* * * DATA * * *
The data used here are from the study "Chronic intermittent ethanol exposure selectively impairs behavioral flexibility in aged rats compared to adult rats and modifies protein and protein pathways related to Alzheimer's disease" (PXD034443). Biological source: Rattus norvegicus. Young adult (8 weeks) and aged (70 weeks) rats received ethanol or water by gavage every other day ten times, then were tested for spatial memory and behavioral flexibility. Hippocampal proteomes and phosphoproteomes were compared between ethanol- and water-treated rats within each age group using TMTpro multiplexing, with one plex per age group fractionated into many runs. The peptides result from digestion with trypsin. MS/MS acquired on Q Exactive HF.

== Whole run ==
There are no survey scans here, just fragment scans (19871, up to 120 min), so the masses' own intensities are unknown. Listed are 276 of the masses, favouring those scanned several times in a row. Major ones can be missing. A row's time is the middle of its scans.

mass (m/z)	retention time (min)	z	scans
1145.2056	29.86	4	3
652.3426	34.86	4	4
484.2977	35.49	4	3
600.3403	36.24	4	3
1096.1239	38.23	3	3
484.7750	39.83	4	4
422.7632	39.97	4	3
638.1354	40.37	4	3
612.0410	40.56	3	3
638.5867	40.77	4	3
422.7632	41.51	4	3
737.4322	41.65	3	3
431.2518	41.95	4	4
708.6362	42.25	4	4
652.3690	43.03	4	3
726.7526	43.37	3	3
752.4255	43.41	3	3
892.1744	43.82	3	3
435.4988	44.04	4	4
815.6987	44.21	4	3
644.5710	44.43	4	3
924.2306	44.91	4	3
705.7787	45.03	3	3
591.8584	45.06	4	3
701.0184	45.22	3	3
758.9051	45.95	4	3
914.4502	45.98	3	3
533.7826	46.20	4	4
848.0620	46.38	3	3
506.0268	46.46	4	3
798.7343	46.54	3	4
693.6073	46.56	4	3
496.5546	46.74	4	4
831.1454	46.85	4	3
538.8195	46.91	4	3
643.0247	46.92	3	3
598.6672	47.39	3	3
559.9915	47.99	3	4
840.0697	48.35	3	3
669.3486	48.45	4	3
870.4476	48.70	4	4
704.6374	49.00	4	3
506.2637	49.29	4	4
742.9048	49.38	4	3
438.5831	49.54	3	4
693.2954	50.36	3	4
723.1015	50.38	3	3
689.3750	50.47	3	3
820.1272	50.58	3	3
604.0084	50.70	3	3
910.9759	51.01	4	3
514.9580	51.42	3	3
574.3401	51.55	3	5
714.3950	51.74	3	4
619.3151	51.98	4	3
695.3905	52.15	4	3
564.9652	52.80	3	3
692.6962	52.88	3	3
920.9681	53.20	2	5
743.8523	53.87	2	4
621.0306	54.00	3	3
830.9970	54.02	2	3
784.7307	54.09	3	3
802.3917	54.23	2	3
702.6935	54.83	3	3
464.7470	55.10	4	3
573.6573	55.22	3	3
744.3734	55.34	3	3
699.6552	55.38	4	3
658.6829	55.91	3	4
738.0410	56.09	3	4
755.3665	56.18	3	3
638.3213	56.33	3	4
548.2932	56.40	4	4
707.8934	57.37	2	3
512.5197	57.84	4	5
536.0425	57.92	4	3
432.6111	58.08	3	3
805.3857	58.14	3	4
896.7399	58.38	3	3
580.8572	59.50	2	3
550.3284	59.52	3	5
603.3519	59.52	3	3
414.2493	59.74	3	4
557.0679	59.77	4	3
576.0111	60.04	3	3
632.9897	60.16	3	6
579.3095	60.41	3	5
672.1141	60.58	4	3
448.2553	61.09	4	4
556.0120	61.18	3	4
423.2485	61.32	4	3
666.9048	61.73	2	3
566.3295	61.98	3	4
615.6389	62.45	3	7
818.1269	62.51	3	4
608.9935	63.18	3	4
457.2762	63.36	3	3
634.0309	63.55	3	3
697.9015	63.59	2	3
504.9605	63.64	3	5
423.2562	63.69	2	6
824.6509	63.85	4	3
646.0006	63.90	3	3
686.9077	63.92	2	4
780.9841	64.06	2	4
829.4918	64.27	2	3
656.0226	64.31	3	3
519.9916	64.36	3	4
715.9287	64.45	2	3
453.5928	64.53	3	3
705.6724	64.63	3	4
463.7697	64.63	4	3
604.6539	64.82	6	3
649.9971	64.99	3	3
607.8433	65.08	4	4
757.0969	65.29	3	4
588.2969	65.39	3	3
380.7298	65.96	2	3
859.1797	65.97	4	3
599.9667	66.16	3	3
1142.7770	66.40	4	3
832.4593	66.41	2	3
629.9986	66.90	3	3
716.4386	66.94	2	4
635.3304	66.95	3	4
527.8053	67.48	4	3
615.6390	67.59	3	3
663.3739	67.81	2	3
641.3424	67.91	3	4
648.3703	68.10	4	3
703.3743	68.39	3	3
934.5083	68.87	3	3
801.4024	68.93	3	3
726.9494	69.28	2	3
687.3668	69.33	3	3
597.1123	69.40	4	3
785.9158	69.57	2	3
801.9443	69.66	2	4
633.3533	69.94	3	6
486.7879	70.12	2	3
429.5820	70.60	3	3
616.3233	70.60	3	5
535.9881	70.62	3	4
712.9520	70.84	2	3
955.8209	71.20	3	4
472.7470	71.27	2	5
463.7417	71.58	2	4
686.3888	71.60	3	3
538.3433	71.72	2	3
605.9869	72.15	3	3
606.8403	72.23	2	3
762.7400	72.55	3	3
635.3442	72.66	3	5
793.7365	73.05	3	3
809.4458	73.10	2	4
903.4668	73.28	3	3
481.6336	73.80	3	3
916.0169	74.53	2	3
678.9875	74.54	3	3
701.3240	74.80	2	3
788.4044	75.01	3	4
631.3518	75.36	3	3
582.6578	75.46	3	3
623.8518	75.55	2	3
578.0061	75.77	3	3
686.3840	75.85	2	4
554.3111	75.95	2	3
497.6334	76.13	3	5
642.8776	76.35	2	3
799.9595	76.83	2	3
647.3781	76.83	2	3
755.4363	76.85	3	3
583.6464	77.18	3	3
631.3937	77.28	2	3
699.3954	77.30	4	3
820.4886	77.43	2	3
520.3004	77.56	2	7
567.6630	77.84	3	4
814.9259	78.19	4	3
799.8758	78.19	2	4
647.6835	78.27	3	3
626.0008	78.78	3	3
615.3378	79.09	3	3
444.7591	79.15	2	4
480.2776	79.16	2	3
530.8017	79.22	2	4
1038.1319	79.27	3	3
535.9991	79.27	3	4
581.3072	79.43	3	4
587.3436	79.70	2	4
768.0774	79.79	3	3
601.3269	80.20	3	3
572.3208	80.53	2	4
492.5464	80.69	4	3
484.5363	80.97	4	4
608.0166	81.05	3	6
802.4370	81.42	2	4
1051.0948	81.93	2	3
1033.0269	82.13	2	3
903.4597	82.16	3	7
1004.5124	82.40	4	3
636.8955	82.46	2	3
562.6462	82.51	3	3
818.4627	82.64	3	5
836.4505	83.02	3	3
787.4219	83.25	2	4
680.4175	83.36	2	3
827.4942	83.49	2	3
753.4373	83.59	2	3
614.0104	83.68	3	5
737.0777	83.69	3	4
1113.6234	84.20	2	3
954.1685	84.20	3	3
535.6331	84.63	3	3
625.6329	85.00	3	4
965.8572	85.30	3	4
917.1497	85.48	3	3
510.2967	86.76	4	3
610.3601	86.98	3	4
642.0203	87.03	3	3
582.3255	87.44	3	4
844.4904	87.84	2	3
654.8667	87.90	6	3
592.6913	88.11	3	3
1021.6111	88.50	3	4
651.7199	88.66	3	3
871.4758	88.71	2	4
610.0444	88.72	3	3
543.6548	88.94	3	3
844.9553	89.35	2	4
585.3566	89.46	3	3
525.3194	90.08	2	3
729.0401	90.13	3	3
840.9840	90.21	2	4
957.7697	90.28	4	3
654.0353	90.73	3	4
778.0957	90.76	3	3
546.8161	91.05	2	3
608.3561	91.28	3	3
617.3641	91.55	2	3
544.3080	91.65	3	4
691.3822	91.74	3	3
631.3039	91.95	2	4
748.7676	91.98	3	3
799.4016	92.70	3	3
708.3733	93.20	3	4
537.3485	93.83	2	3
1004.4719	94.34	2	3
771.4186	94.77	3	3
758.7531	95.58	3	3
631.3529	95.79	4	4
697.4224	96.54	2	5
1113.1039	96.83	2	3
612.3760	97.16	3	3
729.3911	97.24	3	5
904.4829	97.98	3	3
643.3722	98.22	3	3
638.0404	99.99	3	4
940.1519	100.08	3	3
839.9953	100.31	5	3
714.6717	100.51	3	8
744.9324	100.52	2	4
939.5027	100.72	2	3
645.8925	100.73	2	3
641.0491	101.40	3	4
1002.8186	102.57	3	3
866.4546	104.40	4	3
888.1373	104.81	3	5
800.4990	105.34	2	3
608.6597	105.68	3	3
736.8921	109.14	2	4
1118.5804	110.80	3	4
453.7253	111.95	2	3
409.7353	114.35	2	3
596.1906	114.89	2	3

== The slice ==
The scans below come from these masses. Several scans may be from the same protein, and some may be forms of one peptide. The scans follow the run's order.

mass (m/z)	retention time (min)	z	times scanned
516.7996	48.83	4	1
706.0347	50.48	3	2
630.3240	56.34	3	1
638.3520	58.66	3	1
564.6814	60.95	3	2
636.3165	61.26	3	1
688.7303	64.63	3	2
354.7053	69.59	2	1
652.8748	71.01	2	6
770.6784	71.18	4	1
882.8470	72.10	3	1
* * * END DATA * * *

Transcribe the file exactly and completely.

The data used here are from the study "Chronic intermittent ethanol exposure selectively impairs behavioral flexibility in aged rats compared to adult rats and modifies protein and protein pathways related to Alzheimer's disease" (PXD034443). Biological source: Rattus norvegicus. Young adult (8 weeks) and aged (70 weeks) rats received ethanol or water by gavage every other day ten times, then were tested for spatial memory and behavioral flexibility. Hippocampal proteomes and phosphoproteomes were compared between ethanol- and water-treated rats within each age group using TMTpro multiplexing, with one plex per age group fractionated into many runs. The peptides result from digestion with trypsin. MS/MS acquired on Q Exactive HF.

== Whole run ==
There are no survey scans here, just fragment scans (19871, up to 120 min), so the masses' own intensities are unknown. Listed are 276 of the masses, favouring those scanned several times in a row. Major ones can be missing. A row's time is the middle of its scans.

mass (m/z)	retention time (min)	z	scans
1145.2056	29.86	4	3
652.3426	34.86	4	4
484.2977	35.49	4	3
600.3403	36.24	4	3
1096.1239	38.23	3	3
484.7750	39.83	4	4
422.7632	39.97	4	3
638.1354	40.37	4	3
612.0410	40.56	3	3
638.5867	40.77	4	3
422.7632	41.51	4	3
737.4322	41.65	3	3
431.2518	41.95	4	4
708.6362	42.25	4	4
652.3690	43.03	4	3
726.7526	43.37	3	3
752.4255	43.41	3	3
892.1744	43.82	3	3
435.4988	44.04	4	4
815.6987	44.21	4	3
644.5710	44.43	4	3
924.2306	44.91	4	3
705.7787	45.03	3	3
591.8584	45.06	4	3
701.0184	45.22	3	3
758.9051	45.95	4	3
914.4502	45.98	3	3
533.7826	46.20	4	4
848.0620	46.38	3	3
506.0268	46.46	4	3
798.7343	46.54	3	4
693.6073	46.56	4	3
496.5546	46.74	4	4
831.1454	46.85	4	3
538.8195	46.91	4	3
643.0247	46.92	3	3
598.6672	47.39	3	3
559.9915	47.99	3	4
840.0697	48.35	3	3
669.3486	48.45	4	3
870.4476	48.70	4	4
704.6374	49.00	4	3
506.2637	49.29	4	4
742.9048	49.38	4	3
438.5831	49.54	3	4
693.2954	50.36	3	4
723.1015	50.38	3	3
689.3750	50.47	3	3
820.1272	50.58	3	3
604.0084	50.70	3	3
910.9759	51.01	4	3
514.9580	51.42	3	3
574.3401	51.55	3	5
714.3950	51.74	3	4
619.3151	51.98	4	3
695.3905	52.15	4	3
564.9652	52.80	3	3
692.6962	52.88	3	3
920.9681	53.20	2	5
743.8523	53.87	2	4
621.0306	54.00	3	3
830.9970	54.02	2	3
784.7307	54.09	3	3
802.3917	54.23	2	3
702.6935	54.83	3	3
464.7470	55.10	4	3
573.6573	55.22	3	3
744.3734	55.34	3	3
699.6552	55.38	4	3
658.6829	55.91	3	4
738.0410	56.09	3	4
755.3665	56.18	3	3
638.3213	56.33	3	4
548.2932	56.40	4	4
707.8934	57.37	2	3
512.5197	57.84	4	5
536.0425	57.92	4	3
432.6111	58.08	3	3
805.3857	58.14	3	4
896.7399	58.38	3	3
580.8572	59.50	2	3
550.3284	59.52	3	5
603.3519	59.52	3	3
414.2493	59.74	3	4
557.0679	59.77	4	3
576.0111	60.04	3	3
632.9897	60.16	3	6
579.3095	60.41	3	5
672.1141	60.58	4	3
448.2553	61.09	4	4
556.0120	61.18	3	4
423.2485	61.32	4	3
666.9048	61.73	2	3
566.3295	61.98	3	4
615.6389	62.45	3	7
818.1269	62.51	3	4
608.9935	63.18	3	4
457.2762	63.36	3	3
634.0309	63.55	3	3
697.9015	63.59	2	3
504.9605	63.64	3	5
423.2562	63.69	2	6
824.6509	63.85	4	3
646.0006	63.90	3	3
686.9077	63.92	2	4
780.9841	64.06	2	4
829.4918	64.27	2	3
656.0226	64.31	3	3
519.9916	64.36	3	4
715.9287	64.45	2	3
453.5928	64.53	3	3
705.6724	64.63	3	4
463.7697	64.63	4	3
604.6539	64.82	6	3
649.9971	64.99	3	3
607.8433	65.08	4	4
757.0969	65.29	3	4
588.2969	65.39	3	3
380.7298	65.96	2	3
859.1797	65.97	4	3
599.9667	66.16	3	3
1142.7770	66.40	4	3
832.4593	66.41	2	3
629.9986	66.90	3	3
716.4386	66.94	2	4
635.3304	66.95	3	4
527.8053	67.48	4	3
615.6390	67.59	3	3
663.3739	67.81	2	3
641.3424	67.91	3	4
648.3703	68.10	4	3
703.3743	68.39	3	3
934.5083	68.87	3	3
801.4024	68.93	3	3
726.9494	69.28	2	3
687.3668	69.33	3	3
597.1123	69.40	4	3
785.9158	69.57	2	3
801.9443	69.66	2	4
633.3533	69.94	3	6
486.7879	70.12	2	3
429.5820	70.60	3	3
616.3233	70.60	3	5
535.9881	70.62	3	4
712.9520	70.84	2	3
955.8209	71.20	3	4
472.7470	71.27	2	5
463.7417	71.58	2	4
686.3888	71.60	3	3
538.3433	71.72	2	3
605.9869	72.15	3	3
606.8403	72.23	2	3
762.7400	72.55	3	3
635.3442	72.66	3	5
793.7365	73.05	3	3
809.4458	73.10	2	4
903.4668	73.28	3	3
481.6336	73.80	3	3
916.0169	74.53	2	3
678.9875	74.54	3	3
701.3240	74.80	2	3
788.4044	75.01	3	4
631.3518	75.36	3	3
582.6578	75.46	3	3
623.8518	75.55	2	3
578.0061	75.77	3	3
686.3840	75.85	2	4
554.3111	75.95	2	3
497.6334	76.13	3	5
642.8776	76.35	2	3
799.9595	76.83	2	3
647.3781	76.83	2	3
755.4363	76.85	3	3
583.6464	77.18	3	3
631.3937	77.28	2	3
699.3954	77.30	4	3
820.4886	77.43	2	3
520.3004	77.56	2	7
567.6630	77.84	3	4
814.9259	78.19	4	3
799.8758	78.19	2	4
647.6835	78.27	3	3
626.0008	78.78	3	3
615.3378	79.09	3	3
444.7591	79.15	2	4
480.2776	79.16	2	3
530.8017	79.22	2	4
1038.1319	79.27	3	3
535.9991	79.27	3	4
581.3072	79.43	3	4
587.3436	79.70	2	4
768.0774	79.79	3	3
601.3269	80.20	3	3
572.3208	80.53	2	4
492.5464	80.69	4	3
484.5363	80.97	4	4
608.0166	81.05	3	6
802.4370	81.42	2	4
1051.0948	81.93	2	3
1033.0269	82.13	2	3
903.4597	82.16	3	7
1004.5124	82.40	4	3
636.8955	82.46	2	3
562.6462	82.51	3	3
818.4627	82.64	3	5
836.4505	83.02	3	3
787.4219	83.25	2	4
680.4175	83.36	2	3
827.4942	83.49	2	3
753.4373	83.59	2	3
614.0104	83.68	3	5
737.0777	83.69	3	4
1113.6234	84.20	2	3
954.1685	84.20	3	3
535.6331	84.63	3	3
625.6329	85.00	3	4
965.8572	85.30	3	4
917.1497	85.48	3	3
510.2967	86.76	4	3
610.3601	86.98	3	4
642.0203	87.03	3	3
582.3255	87.44	3	4
844.4904	87.84	2	3
654.8667	87.90	6	3
592.6913	88.11	3	3
1021.6111	88.50	3	4
651.7199	88.66	3	3
871.4758	88.71	2	4
610.0444	88.72	3	3
543.6548	88.94	3	3
844.9553	89.35	2	4
585.3566	89.46	3	3
525.3194	90.08	2	3
729.0401	90.13	3	3
840.9840	90.21	2	4
957.7697	90.28	4	3
654.0353	90.73	3	4
778.0957	90.76	3	3
546.8161	91.05	2	3
608.3561	91.28	3	3
617.3641	91.55	2	3
544.3080	91.65	3	4
691.3822	91.74	3	3
631.3039	91.95	2	4
748.7676	91.98	3	3
799.4016	92.70	3	3
708.3733	93.20	3	4
537.3485	93.83	2	3
1004.4719	94.34	2	3
771.4186	94.77	3	3
758.7531	95.58	3	3
631.3529	95.79	4	4
697.4224	96.54	2	5
1113.1039	96.83	2	3
612.3760	97.16	3	3
729.3911	97.24	3	5
904.4829	97.98	3	3
643.3722	98.22	3	3
638.0404	99.99	3	4
940.1519	100.08	3	3
839.9953	100.31	5	3
714.6717	100.51	3	8
744.9324	100.52	2	4
939.5027	100.72	2	3
645.8925	100.73	2	3
641.0491	101.40	3	4
1002.8186	102.57	3	3
866.4546	104.40	4	3
888.1373	104.81	3	5
800.4990	105.34	2	3
608.6597	105.68	3	3
736.8921	109.14	2	4
1118.5804	110.80	3	4
453.7253	111.95	2	3
409.7353	114.35	2	3
596.1906	114.89	2	3

== The slice ==
The scans below come from these masses. Several scans may be from the same protein, and some may be forms of one peptide. The scans follow the run's order.

mass (m/z)	retention time (min)	z	times scanned
516.7996	48.83	4	1
706.0347	50.48	3	2
630.3240	56.34	3	1
638.3520	58.66	3	1
564.6814	60.95	3	2
636.3165	61.26	3	1
688.7303	64.63	3	2
354.7053	69.59	2	1
652.8748	71.01	2	6
770.6784	71.18	4	1
882.8470	72.10	3	1